Editor’s note: Michael Brickey’s post below is, of course, a reminder to check out the CFP for #UHA2020 in Detroit. If you’re reading this, consider submitting! You can check out the CFP here.
By Michael Brickey
Last week, Kate Carpenter posted this to Twitter:
Kate Carpenter (@katebcarp) October
Immediately upon seeing it, I shared it with a note of admiration:
This is how grad
students can lift each other as we rise. Bravo! https://t.co/0io2SdaftZ
…( )… (@michaelcbrickey) October
Then after seeing my post, Amanda Seligman posted a call to action:
Amanda Seligman (@AmandaISeligman) October
I thought it would be pretty simple to create a similar spreadsheet for the upcoming 2020 UHA conference and, so, I reached out to Kate to confirm that it would be okay for me to borrow her format.
My hope is that this spreadsheet will help to alleviate some of the anxiety that many attendees experience as they navigate the conference. It’s all too familiar. Your first panel just concluded and now you’re scrambling between sessions to track down that person whose work you find fascinating and relevant to yours but whose panel was in coincidence with yours. You’re unsuccessful in your search, so you make a plan to find them during the scheduled coffee break (more caffeine, please). You manage to locate them, but they’re already engaged in what looks like a rich conversation and you don’t want to interrupt. So, now you plan to arrive early to tomorrow’s breakfast session (more protein, please) and visually track everyone who enters. You begin to feel defeated, but as you are leaving to make it to that one panel of the whole weekend that you are most drawn to, your target lumbers in bleary-eyed. This doesn’t seem like a good time, you think, but you work up the courage to approach and introduce yourself and arrange to chat at lunch. Whew. That was a lot of work.
The UHA is already such a welcoming community of scholars, but any conference can be taxing even for the most seasoned veterans of the academic conference circuit. It can be especially overwhelming–as the short anecdote above indicates–if this is your first conference, or your first time at this particular one, and you’re trying to find and meet people with related interests, keep track of the scholars whose current projects strike you as particularly relevant to your own, and have at least a little bit of fun. It’s supposed to be fun, right? By allowing potential presenters to make public what they’re working on before it’s published in the conference program, I think the spreadsheet might help remove some of the mental noise that can make what should be a fun experience into a stressful one.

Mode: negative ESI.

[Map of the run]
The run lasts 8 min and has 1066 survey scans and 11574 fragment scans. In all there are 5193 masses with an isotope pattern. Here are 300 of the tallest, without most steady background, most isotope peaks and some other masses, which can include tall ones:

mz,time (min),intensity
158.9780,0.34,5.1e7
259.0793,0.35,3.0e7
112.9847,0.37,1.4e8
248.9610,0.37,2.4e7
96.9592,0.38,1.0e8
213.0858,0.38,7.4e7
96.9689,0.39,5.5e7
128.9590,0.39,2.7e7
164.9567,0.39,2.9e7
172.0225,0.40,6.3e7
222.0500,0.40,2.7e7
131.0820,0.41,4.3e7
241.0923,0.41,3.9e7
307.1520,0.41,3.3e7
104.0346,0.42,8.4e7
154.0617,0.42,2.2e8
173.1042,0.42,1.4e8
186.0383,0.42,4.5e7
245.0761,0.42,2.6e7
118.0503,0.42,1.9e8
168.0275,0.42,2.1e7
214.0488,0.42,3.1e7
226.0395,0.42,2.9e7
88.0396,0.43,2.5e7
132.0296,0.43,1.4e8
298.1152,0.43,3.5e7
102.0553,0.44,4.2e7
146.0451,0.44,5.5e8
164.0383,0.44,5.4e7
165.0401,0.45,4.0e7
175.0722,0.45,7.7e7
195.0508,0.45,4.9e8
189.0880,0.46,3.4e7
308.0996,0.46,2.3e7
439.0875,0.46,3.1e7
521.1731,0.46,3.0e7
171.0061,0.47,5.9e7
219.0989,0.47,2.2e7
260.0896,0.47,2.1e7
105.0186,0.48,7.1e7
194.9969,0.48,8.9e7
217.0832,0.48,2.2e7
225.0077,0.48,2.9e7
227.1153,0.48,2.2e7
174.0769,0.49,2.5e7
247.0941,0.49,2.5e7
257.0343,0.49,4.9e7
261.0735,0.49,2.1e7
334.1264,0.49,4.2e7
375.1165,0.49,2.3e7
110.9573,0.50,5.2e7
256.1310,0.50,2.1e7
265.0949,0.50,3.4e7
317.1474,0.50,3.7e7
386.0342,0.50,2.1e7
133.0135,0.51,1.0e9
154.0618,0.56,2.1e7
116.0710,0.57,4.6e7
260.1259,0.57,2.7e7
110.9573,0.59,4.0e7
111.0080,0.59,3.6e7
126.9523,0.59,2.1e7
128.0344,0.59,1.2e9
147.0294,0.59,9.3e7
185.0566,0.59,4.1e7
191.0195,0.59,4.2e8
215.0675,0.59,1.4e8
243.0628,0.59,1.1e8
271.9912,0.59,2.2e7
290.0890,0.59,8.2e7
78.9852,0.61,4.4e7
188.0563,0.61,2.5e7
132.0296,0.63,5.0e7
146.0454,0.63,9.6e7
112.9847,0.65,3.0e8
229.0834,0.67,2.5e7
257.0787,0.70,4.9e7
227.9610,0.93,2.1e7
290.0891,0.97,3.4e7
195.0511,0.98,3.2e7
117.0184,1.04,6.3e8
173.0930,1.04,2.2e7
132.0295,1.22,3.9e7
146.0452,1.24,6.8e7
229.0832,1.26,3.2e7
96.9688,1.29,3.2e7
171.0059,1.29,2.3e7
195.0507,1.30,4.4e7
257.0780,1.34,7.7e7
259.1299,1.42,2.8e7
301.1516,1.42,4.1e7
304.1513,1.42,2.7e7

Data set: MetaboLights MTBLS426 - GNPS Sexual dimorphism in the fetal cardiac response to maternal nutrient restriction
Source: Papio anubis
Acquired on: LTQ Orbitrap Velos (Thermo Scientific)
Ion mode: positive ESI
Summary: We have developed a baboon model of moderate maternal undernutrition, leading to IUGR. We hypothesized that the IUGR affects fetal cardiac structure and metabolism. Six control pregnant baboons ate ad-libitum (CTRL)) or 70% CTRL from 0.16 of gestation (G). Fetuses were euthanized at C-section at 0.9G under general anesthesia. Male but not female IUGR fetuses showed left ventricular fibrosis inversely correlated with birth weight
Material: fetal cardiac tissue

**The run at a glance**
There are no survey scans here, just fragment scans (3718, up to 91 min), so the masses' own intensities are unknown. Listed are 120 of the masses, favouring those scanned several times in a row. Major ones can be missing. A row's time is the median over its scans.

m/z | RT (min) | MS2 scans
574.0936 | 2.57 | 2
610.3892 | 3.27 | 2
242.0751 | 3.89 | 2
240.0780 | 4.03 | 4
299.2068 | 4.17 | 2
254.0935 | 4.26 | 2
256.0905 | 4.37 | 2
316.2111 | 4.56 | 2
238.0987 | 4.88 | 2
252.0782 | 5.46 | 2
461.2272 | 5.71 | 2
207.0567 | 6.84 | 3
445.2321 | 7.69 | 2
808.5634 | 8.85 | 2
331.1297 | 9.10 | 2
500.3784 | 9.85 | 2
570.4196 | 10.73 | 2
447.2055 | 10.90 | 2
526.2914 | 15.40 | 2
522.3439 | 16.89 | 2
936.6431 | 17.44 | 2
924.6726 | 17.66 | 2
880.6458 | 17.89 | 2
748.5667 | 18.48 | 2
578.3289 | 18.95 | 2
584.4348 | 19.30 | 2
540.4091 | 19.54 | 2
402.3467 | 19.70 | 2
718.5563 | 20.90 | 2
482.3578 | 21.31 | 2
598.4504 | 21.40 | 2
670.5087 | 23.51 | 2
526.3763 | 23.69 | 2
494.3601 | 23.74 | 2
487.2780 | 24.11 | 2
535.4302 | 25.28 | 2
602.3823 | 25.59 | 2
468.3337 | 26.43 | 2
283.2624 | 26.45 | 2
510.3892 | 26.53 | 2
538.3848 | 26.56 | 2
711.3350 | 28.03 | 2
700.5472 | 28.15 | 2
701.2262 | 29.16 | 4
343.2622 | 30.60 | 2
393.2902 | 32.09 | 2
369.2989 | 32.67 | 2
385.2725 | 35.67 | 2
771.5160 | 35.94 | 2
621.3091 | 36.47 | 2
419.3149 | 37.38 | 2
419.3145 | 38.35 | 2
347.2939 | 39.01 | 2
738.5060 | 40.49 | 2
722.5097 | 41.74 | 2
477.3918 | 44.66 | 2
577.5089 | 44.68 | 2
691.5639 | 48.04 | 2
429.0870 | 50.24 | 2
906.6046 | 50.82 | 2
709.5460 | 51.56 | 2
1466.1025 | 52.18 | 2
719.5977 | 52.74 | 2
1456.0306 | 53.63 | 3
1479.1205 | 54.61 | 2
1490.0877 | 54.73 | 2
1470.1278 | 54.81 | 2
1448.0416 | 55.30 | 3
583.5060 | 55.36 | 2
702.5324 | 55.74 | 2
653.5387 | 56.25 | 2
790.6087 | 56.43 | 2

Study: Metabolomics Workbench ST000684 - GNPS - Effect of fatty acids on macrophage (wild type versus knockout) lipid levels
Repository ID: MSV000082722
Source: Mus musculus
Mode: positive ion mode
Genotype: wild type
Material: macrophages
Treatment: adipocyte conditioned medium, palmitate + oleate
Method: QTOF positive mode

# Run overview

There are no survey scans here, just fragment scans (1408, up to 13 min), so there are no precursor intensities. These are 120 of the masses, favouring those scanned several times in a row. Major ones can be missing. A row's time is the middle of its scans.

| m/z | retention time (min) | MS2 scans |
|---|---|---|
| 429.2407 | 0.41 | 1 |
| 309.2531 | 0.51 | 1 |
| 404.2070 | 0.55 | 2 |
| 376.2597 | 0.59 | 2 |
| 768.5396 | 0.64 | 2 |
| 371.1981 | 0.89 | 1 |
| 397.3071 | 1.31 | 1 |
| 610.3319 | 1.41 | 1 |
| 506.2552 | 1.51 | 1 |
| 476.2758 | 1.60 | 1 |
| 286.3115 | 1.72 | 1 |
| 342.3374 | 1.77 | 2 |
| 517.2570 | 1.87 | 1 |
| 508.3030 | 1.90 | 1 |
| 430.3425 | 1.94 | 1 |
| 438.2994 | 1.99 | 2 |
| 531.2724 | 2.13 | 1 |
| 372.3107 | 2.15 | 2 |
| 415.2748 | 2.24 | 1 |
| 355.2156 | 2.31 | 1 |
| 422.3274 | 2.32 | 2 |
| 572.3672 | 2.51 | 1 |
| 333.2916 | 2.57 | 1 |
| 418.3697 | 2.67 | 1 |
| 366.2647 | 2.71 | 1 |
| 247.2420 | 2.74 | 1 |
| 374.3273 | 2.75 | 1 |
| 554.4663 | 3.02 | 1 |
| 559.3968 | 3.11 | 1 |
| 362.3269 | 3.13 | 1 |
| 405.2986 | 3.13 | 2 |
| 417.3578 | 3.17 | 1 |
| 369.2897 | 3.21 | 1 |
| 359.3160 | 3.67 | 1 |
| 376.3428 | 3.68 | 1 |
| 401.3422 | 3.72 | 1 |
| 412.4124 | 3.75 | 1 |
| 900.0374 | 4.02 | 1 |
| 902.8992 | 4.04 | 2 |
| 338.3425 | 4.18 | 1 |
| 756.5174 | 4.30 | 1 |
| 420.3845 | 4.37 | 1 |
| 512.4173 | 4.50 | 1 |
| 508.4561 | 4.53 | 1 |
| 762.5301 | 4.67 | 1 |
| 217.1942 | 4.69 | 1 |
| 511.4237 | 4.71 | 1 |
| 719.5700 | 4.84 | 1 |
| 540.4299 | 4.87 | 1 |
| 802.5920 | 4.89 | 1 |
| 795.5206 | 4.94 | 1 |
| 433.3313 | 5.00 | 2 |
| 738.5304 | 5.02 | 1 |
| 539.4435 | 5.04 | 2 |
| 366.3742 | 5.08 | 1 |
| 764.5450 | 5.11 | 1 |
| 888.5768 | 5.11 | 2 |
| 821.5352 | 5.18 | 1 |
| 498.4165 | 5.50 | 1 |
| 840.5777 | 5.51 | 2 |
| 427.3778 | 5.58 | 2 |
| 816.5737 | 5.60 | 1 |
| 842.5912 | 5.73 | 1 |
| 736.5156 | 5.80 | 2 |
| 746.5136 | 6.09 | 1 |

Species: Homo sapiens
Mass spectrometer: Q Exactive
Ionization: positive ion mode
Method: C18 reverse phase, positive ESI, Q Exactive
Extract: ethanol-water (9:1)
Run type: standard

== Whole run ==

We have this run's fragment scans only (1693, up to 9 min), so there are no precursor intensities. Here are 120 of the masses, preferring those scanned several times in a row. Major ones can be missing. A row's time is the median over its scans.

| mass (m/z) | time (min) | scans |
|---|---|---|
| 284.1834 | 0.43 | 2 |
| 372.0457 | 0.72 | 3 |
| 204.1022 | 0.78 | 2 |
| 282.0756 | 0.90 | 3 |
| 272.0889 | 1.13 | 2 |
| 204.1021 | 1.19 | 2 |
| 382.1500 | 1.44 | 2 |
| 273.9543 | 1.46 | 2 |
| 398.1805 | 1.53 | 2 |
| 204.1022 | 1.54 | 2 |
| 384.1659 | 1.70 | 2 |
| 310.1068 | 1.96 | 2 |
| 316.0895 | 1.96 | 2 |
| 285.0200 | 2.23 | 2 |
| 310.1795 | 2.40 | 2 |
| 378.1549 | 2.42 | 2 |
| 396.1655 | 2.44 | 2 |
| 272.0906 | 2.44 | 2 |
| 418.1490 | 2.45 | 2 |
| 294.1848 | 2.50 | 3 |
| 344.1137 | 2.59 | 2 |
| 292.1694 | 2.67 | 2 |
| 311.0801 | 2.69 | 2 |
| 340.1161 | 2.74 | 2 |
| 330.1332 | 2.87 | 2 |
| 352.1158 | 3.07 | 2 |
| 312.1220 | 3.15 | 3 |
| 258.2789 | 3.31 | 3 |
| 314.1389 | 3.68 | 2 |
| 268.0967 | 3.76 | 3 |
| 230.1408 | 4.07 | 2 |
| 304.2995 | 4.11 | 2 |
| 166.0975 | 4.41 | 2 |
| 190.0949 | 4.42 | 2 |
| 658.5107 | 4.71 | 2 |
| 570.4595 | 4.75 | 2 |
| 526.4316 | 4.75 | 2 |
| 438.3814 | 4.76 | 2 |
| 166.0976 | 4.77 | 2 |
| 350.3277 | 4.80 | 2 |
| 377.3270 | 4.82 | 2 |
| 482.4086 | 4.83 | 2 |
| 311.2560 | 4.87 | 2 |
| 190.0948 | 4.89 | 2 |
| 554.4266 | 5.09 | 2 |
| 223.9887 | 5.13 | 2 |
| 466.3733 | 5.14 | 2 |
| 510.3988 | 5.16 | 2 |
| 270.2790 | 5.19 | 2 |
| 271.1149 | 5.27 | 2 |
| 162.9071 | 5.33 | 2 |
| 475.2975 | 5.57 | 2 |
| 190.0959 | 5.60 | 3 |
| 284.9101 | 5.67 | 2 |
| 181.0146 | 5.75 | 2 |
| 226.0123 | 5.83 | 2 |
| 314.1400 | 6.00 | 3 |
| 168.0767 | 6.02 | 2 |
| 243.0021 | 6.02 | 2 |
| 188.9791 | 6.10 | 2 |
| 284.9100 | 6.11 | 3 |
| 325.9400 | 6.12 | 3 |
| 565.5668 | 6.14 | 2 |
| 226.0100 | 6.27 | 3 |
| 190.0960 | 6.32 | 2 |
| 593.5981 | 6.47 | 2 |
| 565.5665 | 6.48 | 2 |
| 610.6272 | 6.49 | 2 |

I hope that anyone that makes use of this takes the opportunity to connect with others. Doing so might facilitate richer face-to-face interactions at the conference. More pragmatically, the spreadsheet is designed to help facilitate the actual construction of conference sessions. On that note, it may be of great use to the program committee as they work to develop session themes from the submissions. Please share widely.
Michael Brickey is an American Studies PhD student at St. Louis University studying urban and environmental history, cultural studies, and critical geography.
Featured image (at top): Training school, Lincoln Motor Co., Detroit, Mich., between 1914 and 1918, Prints and Photographs Division, Library of Congress.